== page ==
There’s a not-so-hidden gem nestled alongside Wake Forest University where visitors can stroll in the shade of the miles of woodland trails, spot wildlife in the nature preserve, and admire blooms in the formal gardens and greenhouses that constitute Reynolda Gardens.
Over the decades, the gardens have been well-loved by the Reynolds and Babcock families, Wake Forest students, Winston-Salem locals, and visitors alike. One might wonder: who shapes these beautiful lands today? Who crafts the strategic vision for the gardens, wetlands, and woods? Enter Director Jon Roethling, former curator of grounds for the Mariana H. Qubein Arboretum & Botanical Gardens at High Point University. His passion for garden cultivation and management began at North Carolina State University while working for Tony Avent in the Juniper Level Botanic Garden in Raleigh.
Roethling joined the Reynolda Gardens team in December 2018, and immediately got to work planning a rich future for the gardens. He took the time to answer a few questions and offer a glimpse into some upcoming projects.
1. For those who may not know, what land and buildings are part of Reynolda Gardens?
“I think many people are familiar with the greenhouse and the formal gardens, but that represents just four acres of the roughly 130 acres we maintain. If you have walked the trails, enjoyed the wildflower garden, the outdoor pool area, the meadow, or Lake Katharine, then you have been in the gardens as well.”
2. Is there anything particular about Katharine Reynolds and her legacy that stood out to you when learning about the gardens?
“In reading her biography, it just amazed me how she was at the forefront of so many things. Katharine promoted the idea of healthy lunches in the R.J. Reynolds Tobacco factory and prioritized education. She embraced new technology for the bungalow, as well as scientific advances for the farm. She cared deeply for the community and its well-being, and that is something that struck a chord with me.”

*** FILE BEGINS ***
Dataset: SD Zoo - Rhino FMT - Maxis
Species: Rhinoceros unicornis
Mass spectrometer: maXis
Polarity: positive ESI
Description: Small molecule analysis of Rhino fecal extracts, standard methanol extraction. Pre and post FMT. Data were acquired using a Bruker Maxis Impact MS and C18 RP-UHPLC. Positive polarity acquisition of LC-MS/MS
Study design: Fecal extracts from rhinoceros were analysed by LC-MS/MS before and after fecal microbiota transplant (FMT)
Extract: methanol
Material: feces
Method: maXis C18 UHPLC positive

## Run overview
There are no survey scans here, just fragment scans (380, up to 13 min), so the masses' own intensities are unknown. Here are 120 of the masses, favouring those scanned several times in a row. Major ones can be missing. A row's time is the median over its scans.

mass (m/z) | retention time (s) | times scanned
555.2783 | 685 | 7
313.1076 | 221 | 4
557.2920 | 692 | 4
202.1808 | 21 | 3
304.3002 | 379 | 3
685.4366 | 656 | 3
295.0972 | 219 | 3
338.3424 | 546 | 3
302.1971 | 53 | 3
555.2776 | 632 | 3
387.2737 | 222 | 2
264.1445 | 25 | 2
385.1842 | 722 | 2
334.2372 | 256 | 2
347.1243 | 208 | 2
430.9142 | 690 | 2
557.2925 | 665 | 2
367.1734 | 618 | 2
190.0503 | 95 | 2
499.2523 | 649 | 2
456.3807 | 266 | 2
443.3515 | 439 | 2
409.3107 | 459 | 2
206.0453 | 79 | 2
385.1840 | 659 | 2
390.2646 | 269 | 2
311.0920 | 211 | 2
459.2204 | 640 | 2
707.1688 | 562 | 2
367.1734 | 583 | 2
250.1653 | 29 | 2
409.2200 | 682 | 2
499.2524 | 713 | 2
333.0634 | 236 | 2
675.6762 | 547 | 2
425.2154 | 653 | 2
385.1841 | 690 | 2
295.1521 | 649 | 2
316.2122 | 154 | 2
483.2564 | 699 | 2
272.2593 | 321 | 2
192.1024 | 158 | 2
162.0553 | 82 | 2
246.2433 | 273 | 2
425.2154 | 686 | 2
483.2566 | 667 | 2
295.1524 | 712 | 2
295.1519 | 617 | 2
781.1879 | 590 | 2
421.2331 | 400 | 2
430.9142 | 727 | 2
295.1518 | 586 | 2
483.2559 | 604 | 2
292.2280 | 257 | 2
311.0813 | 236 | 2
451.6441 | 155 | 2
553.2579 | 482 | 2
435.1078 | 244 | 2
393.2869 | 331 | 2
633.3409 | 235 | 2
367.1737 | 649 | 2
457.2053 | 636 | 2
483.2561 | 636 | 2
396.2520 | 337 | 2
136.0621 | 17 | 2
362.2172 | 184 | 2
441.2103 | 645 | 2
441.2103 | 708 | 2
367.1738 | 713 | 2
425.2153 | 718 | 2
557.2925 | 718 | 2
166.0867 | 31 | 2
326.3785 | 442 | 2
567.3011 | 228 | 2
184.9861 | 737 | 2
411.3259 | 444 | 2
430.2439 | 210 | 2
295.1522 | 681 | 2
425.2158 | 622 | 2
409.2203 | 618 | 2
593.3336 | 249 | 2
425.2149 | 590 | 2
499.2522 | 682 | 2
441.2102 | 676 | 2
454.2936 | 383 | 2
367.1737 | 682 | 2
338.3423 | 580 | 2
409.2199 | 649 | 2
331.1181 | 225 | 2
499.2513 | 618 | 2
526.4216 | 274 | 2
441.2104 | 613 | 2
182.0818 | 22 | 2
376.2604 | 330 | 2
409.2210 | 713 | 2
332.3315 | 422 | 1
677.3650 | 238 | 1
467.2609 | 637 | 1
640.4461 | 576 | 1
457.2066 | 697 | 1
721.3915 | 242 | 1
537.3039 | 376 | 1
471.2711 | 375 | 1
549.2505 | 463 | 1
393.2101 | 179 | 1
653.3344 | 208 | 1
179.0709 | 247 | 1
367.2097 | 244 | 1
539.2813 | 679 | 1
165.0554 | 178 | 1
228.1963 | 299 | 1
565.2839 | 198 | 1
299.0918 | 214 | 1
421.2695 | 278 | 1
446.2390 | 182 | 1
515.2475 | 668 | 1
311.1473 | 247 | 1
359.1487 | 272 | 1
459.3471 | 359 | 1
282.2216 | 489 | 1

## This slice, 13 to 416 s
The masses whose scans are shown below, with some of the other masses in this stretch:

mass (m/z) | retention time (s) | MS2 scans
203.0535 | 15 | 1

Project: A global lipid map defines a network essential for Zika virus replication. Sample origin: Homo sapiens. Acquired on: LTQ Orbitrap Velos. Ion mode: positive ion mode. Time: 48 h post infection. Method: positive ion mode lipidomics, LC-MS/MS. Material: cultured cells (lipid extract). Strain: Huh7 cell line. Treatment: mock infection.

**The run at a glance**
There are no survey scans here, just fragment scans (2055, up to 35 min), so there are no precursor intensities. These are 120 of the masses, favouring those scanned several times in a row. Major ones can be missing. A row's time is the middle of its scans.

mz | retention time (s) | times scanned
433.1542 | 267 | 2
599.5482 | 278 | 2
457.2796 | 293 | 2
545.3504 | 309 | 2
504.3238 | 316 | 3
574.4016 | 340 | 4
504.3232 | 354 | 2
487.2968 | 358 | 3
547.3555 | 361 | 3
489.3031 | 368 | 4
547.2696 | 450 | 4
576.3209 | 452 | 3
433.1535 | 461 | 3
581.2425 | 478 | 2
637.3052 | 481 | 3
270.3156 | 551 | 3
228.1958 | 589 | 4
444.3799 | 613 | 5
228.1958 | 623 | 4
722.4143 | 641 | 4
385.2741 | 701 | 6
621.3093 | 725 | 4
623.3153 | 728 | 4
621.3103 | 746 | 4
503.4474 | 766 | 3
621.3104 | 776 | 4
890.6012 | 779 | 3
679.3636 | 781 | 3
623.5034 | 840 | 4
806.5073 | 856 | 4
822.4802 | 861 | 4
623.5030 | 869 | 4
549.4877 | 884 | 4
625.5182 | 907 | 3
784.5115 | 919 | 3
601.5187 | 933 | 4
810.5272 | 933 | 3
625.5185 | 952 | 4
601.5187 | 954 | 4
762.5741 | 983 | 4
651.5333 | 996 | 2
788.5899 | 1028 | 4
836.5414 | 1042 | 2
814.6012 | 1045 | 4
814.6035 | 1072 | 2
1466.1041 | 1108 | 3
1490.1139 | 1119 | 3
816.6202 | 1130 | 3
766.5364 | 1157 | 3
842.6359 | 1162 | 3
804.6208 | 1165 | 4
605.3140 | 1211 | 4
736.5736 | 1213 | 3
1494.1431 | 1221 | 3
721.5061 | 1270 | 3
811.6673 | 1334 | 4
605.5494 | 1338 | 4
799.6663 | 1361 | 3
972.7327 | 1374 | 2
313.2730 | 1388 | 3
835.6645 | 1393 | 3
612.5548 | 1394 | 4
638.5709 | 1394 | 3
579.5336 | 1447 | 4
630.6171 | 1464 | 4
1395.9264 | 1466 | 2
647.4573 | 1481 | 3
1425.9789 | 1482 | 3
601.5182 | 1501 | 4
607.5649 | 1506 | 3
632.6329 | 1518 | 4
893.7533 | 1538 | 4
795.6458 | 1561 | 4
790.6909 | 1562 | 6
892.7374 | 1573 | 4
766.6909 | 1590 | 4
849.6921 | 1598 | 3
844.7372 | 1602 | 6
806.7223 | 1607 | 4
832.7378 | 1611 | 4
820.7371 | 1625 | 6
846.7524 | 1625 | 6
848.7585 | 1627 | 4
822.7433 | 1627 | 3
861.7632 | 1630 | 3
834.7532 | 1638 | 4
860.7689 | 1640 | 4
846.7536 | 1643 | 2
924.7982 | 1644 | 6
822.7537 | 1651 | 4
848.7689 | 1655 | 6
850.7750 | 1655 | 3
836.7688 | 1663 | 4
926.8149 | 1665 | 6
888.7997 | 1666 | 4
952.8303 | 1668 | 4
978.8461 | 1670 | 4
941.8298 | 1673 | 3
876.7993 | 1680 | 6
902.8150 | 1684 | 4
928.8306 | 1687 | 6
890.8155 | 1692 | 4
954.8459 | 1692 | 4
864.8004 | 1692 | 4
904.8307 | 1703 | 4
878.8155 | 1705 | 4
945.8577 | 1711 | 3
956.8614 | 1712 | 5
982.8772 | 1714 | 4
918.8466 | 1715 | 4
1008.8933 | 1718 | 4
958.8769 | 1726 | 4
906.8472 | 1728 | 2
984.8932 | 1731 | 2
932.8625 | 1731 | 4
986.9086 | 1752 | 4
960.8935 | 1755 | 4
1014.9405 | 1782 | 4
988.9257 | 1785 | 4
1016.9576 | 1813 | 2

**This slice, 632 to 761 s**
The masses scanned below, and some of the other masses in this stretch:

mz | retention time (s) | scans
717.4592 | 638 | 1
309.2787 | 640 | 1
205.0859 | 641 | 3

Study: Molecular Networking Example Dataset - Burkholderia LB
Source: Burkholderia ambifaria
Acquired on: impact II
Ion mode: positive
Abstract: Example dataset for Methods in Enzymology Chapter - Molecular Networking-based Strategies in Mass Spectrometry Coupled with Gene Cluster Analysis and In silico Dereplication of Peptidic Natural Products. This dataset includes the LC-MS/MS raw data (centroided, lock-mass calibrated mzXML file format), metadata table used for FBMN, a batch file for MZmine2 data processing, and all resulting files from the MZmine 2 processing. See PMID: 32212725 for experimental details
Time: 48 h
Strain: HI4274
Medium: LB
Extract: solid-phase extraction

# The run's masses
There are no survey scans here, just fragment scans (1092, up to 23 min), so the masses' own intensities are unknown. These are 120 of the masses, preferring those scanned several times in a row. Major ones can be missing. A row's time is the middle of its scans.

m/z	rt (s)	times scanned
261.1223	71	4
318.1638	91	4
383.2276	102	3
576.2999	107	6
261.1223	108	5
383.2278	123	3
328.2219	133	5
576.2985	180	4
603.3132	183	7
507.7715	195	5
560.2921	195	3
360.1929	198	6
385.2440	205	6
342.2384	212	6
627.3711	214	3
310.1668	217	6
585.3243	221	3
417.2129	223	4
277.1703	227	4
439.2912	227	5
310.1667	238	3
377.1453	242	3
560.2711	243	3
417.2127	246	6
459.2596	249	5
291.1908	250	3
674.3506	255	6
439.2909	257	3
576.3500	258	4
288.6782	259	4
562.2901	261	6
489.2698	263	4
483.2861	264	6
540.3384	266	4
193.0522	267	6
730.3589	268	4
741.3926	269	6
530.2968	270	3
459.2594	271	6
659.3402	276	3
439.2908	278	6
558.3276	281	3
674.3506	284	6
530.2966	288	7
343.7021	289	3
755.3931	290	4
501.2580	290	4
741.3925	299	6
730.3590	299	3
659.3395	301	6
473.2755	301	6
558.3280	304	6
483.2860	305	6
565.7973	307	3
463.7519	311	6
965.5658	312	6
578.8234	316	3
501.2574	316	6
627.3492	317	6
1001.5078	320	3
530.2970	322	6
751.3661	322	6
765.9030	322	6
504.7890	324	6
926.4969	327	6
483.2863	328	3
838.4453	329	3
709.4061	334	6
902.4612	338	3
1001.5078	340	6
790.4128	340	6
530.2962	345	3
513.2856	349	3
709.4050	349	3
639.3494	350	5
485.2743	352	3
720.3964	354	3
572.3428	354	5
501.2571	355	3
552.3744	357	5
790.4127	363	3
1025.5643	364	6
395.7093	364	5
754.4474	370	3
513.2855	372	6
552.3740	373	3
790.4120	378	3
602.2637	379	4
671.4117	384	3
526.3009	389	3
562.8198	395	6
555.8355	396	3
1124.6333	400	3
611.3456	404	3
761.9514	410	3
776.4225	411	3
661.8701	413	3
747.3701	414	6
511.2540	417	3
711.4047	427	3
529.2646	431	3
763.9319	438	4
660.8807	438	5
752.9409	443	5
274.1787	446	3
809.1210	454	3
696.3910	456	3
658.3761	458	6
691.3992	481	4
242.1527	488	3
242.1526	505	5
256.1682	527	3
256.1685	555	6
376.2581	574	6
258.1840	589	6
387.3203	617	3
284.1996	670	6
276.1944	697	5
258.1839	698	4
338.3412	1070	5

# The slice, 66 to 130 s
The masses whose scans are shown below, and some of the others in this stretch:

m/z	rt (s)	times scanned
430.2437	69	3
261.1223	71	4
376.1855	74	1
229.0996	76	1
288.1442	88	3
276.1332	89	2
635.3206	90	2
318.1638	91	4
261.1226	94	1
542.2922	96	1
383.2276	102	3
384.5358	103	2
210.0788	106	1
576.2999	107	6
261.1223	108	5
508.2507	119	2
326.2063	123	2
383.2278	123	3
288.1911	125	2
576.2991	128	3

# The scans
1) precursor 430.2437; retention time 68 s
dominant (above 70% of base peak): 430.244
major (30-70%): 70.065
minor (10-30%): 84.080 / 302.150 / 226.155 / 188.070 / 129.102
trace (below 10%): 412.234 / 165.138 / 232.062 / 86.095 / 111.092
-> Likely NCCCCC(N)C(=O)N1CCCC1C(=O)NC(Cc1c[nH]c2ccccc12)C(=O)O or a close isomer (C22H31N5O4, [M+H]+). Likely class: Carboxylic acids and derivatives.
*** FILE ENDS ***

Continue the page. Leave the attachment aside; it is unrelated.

3. What are the must-see spots?
“I have to say I have been impressed with the wildflower garden along the trails. The diversity in that area really amazes me. It’s hard to narrow down just a few must-see spots because there are so many of them. I think that really is part of the romance and allure of the gardens. With so much to choose from, everyone gets to indulge their own curiosity and seek out their own special spots that speak to them.”
4. What upcoming projects and collaborations do you have in mind for the gardens?
“Our first big project really is addressing some pressing infrastructure needs such as drainage, irrigation, and pathways. Going beyond that, I see us working to breathe new life into the formal gardens, whether that be through new additions or enhancing what we already have. Another priority is to embrace the diversity of our community and reflect that diversity in the planting of the vegetable and herb gardens, even possibly working with the restaurants in the village to reflect those flavors. Also, there’s a strong need for a multi-use space for education, offices, and support. All of that requires resources, and fundraising will be another big focus of mine in the coming months.”
5. If a guest loved Reynolda Gardens, what public garden would you send them to next?
“I would definitely say go visit the Paul J. Ciener Botanical Garden in Kernersville, where my wife is curator. Easily, one of my favorite gardens in the U.S. is Chanticleer in Wayne, Pennsylvania. It has some of the most talented gardeners and artists — and they have the freedom to try new things without fear. It’s just an amazing garden.”